Lot 34
  • 34

Maqbool Fida Husain (b. 1915)

Estimate
150,000 - 200,000 USD
Sold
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Description

  • Maqbool Fida Husain
  • Veena Player

  • Signed in Devanagari upper left and printed 'VEENA 1968/ oil, 30x40/ DDP' on a gallery label on reverse
  • Oil on canvas

  • 30 by 40 in. (76 by 101.8 cm.)

Literature

Richard Bartholemew and Shiv S Kapur, Husain, New York, 1971, pl 14 illustrated

Catalogue Note

From the end of the 1950s to the late 1960s Husain painted a series of works related to classical Indian music and dance.  The series is recognised as one of his most iconic statements, as the series incorporates so many of the artist’s most recognisable themes and symbols. Ragamala paintings in the classical tradition are visual interpretations of Indian musical modes, each Raga relating to a specific emotion. The moods of lovers and the precise erotic flavors of each meeting are expressed through color, form and symbols that themselves relate to classical Indian music and poetry.  'This approach accords with the Indian belief in the interdependence of art forms.  Ancient treatises enjoin the dancer to dance with the song in her throat and the dancing figure is a prime motif in traditional Indian sculpture...in their intertwined and dissolving lines he [Husain] sought the expressive grace of musical notes.'  (Richard Bartholemew and Shiv S. Kapur, Husain, New York, 1971, p. 42).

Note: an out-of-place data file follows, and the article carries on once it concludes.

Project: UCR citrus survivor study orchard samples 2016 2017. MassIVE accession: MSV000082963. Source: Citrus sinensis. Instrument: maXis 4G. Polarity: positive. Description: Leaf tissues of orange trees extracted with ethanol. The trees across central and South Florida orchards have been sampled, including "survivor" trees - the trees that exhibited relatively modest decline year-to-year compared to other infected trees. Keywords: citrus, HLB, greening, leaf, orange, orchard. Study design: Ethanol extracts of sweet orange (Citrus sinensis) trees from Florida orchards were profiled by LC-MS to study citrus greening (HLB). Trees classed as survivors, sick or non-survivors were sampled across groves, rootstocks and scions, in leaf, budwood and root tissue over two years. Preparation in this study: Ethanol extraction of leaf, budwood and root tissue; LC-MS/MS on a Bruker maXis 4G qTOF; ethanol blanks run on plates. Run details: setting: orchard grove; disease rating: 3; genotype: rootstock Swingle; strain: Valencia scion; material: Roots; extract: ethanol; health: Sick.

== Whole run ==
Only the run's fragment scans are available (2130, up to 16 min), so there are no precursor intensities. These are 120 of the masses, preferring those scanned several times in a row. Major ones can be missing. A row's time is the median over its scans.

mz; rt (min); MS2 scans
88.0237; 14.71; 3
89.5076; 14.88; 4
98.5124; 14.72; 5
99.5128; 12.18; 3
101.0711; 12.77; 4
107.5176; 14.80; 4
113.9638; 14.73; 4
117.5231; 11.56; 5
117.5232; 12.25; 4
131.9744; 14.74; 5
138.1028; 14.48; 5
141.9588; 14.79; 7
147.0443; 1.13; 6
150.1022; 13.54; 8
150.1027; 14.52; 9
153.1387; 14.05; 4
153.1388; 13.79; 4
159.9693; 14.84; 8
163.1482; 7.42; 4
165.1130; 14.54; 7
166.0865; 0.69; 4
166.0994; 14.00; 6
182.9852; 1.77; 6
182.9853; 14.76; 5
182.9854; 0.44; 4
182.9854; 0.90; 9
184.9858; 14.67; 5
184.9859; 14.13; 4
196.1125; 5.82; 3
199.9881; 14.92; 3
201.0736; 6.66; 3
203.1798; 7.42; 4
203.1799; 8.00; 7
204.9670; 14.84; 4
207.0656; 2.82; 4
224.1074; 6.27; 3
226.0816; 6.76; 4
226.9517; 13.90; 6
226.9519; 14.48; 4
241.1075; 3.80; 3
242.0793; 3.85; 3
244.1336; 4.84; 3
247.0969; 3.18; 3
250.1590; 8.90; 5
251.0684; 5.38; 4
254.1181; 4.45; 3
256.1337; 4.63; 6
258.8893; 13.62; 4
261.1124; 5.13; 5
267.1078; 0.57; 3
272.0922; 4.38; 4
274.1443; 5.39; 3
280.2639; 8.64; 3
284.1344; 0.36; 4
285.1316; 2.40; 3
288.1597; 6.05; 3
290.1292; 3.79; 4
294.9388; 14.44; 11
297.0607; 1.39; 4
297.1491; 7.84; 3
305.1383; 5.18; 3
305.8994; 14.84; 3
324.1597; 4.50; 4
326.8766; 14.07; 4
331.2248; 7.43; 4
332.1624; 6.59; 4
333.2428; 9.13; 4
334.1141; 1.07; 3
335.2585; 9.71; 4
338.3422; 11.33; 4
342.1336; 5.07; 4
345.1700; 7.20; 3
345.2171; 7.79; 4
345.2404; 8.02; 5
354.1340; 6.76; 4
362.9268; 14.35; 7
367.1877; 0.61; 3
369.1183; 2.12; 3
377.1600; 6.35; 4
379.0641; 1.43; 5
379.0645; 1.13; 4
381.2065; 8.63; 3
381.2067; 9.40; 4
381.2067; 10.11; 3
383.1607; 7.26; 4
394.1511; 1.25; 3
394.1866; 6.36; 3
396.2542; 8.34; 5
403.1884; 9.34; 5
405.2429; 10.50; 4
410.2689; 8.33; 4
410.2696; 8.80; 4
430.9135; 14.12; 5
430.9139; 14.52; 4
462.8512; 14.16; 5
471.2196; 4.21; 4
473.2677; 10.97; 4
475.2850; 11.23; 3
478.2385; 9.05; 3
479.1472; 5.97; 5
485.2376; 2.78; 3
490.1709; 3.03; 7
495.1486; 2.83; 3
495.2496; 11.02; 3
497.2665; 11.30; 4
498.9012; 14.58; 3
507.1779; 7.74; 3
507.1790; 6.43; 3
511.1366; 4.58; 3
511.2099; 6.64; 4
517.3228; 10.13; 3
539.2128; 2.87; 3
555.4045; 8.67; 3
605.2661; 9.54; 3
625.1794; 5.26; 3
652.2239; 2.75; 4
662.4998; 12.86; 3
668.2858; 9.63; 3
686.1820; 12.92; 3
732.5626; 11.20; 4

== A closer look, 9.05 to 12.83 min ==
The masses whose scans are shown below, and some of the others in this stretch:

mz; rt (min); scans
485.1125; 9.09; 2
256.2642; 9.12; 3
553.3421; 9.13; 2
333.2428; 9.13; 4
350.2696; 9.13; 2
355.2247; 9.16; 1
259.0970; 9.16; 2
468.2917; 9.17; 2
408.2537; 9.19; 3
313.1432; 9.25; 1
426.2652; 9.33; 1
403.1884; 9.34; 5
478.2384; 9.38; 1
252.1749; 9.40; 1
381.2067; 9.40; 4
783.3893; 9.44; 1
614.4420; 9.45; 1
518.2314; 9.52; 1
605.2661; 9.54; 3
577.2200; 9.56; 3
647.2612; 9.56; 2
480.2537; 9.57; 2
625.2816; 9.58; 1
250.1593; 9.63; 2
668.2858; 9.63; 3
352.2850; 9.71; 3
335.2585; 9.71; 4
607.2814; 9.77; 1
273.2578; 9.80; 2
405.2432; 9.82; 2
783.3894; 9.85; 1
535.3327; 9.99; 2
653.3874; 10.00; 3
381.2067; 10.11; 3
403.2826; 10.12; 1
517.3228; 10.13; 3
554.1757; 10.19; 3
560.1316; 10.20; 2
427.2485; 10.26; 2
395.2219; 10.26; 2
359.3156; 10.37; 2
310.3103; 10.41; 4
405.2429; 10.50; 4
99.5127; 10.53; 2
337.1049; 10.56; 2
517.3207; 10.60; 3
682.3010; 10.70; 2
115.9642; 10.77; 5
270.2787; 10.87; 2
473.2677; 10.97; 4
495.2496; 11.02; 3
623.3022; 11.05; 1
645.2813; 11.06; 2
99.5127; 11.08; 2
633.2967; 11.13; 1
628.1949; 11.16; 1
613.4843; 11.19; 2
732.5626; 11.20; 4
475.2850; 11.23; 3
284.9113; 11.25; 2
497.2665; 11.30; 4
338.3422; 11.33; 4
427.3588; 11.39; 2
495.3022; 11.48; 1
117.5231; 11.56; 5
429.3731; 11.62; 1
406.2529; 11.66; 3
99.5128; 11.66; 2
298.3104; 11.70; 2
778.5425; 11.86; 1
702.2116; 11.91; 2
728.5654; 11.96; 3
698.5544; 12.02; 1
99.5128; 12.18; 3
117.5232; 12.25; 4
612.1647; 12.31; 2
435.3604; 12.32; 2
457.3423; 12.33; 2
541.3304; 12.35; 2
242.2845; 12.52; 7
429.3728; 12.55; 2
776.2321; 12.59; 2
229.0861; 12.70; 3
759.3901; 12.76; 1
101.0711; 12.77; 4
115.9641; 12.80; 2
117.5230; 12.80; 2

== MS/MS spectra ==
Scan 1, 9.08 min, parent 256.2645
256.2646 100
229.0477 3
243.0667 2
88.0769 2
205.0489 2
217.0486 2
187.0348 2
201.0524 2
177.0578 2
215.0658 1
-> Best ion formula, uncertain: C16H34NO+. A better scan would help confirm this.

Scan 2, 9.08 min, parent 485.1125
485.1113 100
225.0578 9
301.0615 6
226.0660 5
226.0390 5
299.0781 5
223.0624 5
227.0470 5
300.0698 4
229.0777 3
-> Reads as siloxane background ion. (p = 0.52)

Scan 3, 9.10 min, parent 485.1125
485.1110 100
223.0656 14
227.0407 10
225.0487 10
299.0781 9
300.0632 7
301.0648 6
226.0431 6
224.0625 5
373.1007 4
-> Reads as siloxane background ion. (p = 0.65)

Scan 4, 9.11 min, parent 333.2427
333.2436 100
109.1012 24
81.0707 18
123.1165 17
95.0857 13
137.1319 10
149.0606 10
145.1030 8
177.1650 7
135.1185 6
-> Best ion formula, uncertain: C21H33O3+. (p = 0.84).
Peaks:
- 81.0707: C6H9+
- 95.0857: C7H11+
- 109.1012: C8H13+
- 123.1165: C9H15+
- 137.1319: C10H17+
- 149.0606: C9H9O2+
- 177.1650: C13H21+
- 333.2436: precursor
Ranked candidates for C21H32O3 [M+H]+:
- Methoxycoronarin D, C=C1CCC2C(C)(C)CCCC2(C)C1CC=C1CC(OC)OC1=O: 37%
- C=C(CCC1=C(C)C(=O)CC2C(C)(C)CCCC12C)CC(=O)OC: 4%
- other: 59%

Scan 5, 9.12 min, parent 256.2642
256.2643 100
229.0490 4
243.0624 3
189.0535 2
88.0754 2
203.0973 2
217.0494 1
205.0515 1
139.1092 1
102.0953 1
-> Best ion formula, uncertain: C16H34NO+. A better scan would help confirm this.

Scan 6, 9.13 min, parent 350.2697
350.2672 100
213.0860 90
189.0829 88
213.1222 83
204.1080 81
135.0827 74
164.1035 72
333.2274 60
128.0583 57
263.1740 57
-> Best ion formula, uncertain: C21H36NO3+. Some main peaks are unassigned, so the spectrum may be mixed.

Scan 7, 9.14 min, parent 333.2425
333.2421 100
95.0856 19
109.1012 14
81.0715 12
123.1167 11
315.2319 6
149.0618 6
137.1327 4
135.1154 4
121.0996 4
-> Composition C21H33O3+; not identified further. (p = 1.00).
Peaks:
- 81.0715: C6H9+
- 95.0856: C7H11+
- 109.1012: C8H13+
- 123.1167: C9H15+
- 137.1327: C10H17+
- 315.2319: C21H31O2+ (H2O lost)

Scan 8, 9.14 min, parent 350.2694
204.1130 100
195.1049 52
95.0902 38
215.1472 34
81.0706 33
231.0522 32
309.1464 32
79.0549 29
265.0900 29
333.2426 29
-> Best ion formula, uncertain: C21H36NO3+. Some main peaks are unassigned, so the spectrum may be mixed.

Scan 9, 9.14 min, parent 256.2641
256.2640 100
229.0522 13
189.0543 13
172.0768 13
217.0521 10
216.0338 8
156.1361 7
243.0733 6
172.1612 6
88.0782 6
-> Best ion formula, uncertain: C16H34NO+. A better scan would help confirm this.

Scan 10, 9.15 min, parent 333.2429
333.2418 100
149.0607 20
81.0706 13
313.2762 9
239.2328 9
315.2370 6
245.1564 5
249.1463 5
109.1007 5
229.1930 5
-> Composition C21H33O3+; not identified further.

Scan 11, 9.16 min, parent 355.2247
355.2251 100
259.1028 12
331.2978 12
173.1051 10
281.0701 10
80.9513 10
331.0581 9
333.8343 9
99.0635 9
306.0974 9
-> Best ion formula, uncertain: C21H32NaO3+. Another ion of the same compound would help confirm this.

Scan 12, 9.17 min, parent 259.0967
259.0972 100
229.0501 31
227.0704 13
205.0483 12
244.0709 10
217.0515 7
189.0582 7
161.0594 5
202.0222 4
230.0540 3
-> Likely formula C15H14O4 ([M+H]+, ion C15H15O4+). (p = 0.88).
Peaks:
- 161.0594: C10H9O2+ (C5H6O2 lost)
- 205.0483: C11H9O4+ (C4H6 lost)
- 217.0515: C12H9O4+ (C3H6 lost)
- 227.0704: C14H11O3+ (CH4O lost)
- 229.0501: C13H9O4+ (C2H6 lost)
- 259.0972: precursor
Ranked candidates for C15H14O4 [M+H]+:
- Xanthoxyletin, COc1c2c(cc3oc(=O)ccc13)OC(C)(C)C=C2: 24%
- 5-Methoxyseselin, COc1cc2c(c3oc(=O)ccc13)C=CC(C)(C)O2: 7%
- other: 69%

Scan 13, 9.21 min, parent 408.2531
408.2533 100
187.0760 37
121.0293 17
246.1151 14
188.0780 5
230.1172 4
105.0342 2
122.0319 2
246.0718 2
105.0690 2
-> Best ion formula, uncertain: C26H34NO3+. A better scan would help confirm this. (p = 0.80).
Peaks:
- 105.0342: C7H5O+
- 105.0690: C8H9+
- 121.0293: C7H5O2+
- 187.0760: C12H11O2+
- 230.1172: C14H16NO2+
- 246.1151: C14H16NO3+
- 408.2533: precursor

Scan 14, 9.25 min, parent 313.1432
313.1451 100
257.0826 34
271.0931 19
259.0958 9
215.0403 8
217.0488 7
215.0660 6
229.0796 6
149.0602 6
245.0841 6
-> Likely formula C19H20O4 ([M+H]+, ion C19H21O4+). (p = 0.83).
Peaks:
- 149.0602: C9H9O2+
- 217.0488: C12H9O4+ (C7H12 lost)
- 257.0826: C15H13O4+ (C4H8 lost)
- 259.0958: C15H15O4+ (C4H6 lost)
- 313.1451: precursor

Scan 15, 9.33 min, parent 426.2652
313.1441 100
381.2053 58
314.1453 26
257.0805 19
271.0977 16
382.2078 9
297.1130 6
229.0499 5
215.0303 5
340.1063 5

Husain’s paintings from this period are not formalistic. The figures, postures and symbols are drawn from the artist’s own visual library and then reworked and re-animated in new ways, twisting old meanings or reinventing meanings for a contemporary audience.  This process is not merely derivative, traditional forms from classical Indian sculpture, miniature painting or tribal and folk art are absorbed into the artist’s consciousness and then adapted before manifesting themselves in his own paintings.  Individually these new paintings are not intended to represent a concluding statement on traditional forms but are part of an ongoing process that fulfils his own need to articulate what he has experienced. Even within the broad spectrum of Husain’s work, his visual and metaphorical associations evolve naturally over time so that his own iconic symbols are constantly evolving and reinvented to suit new moods and artistic modes of expression.

'Veena Player has a crescendo of passionate red leading off into a diminuendo of yellows browns, and the blue of the veena itself thrusting diagonally across the composition.  The vigorous figure of the Veena player is outlined with an econamy of line, the whole painting a dynamic and harmonious fusion of theme, form and color. In comparison Sitar Player [lot 37] with its female figure and dominant blues comes as a cool counterpoint.' (Richard Bartholemew and Shiv S. Kapur, Husain, New York, 1971, p. 52).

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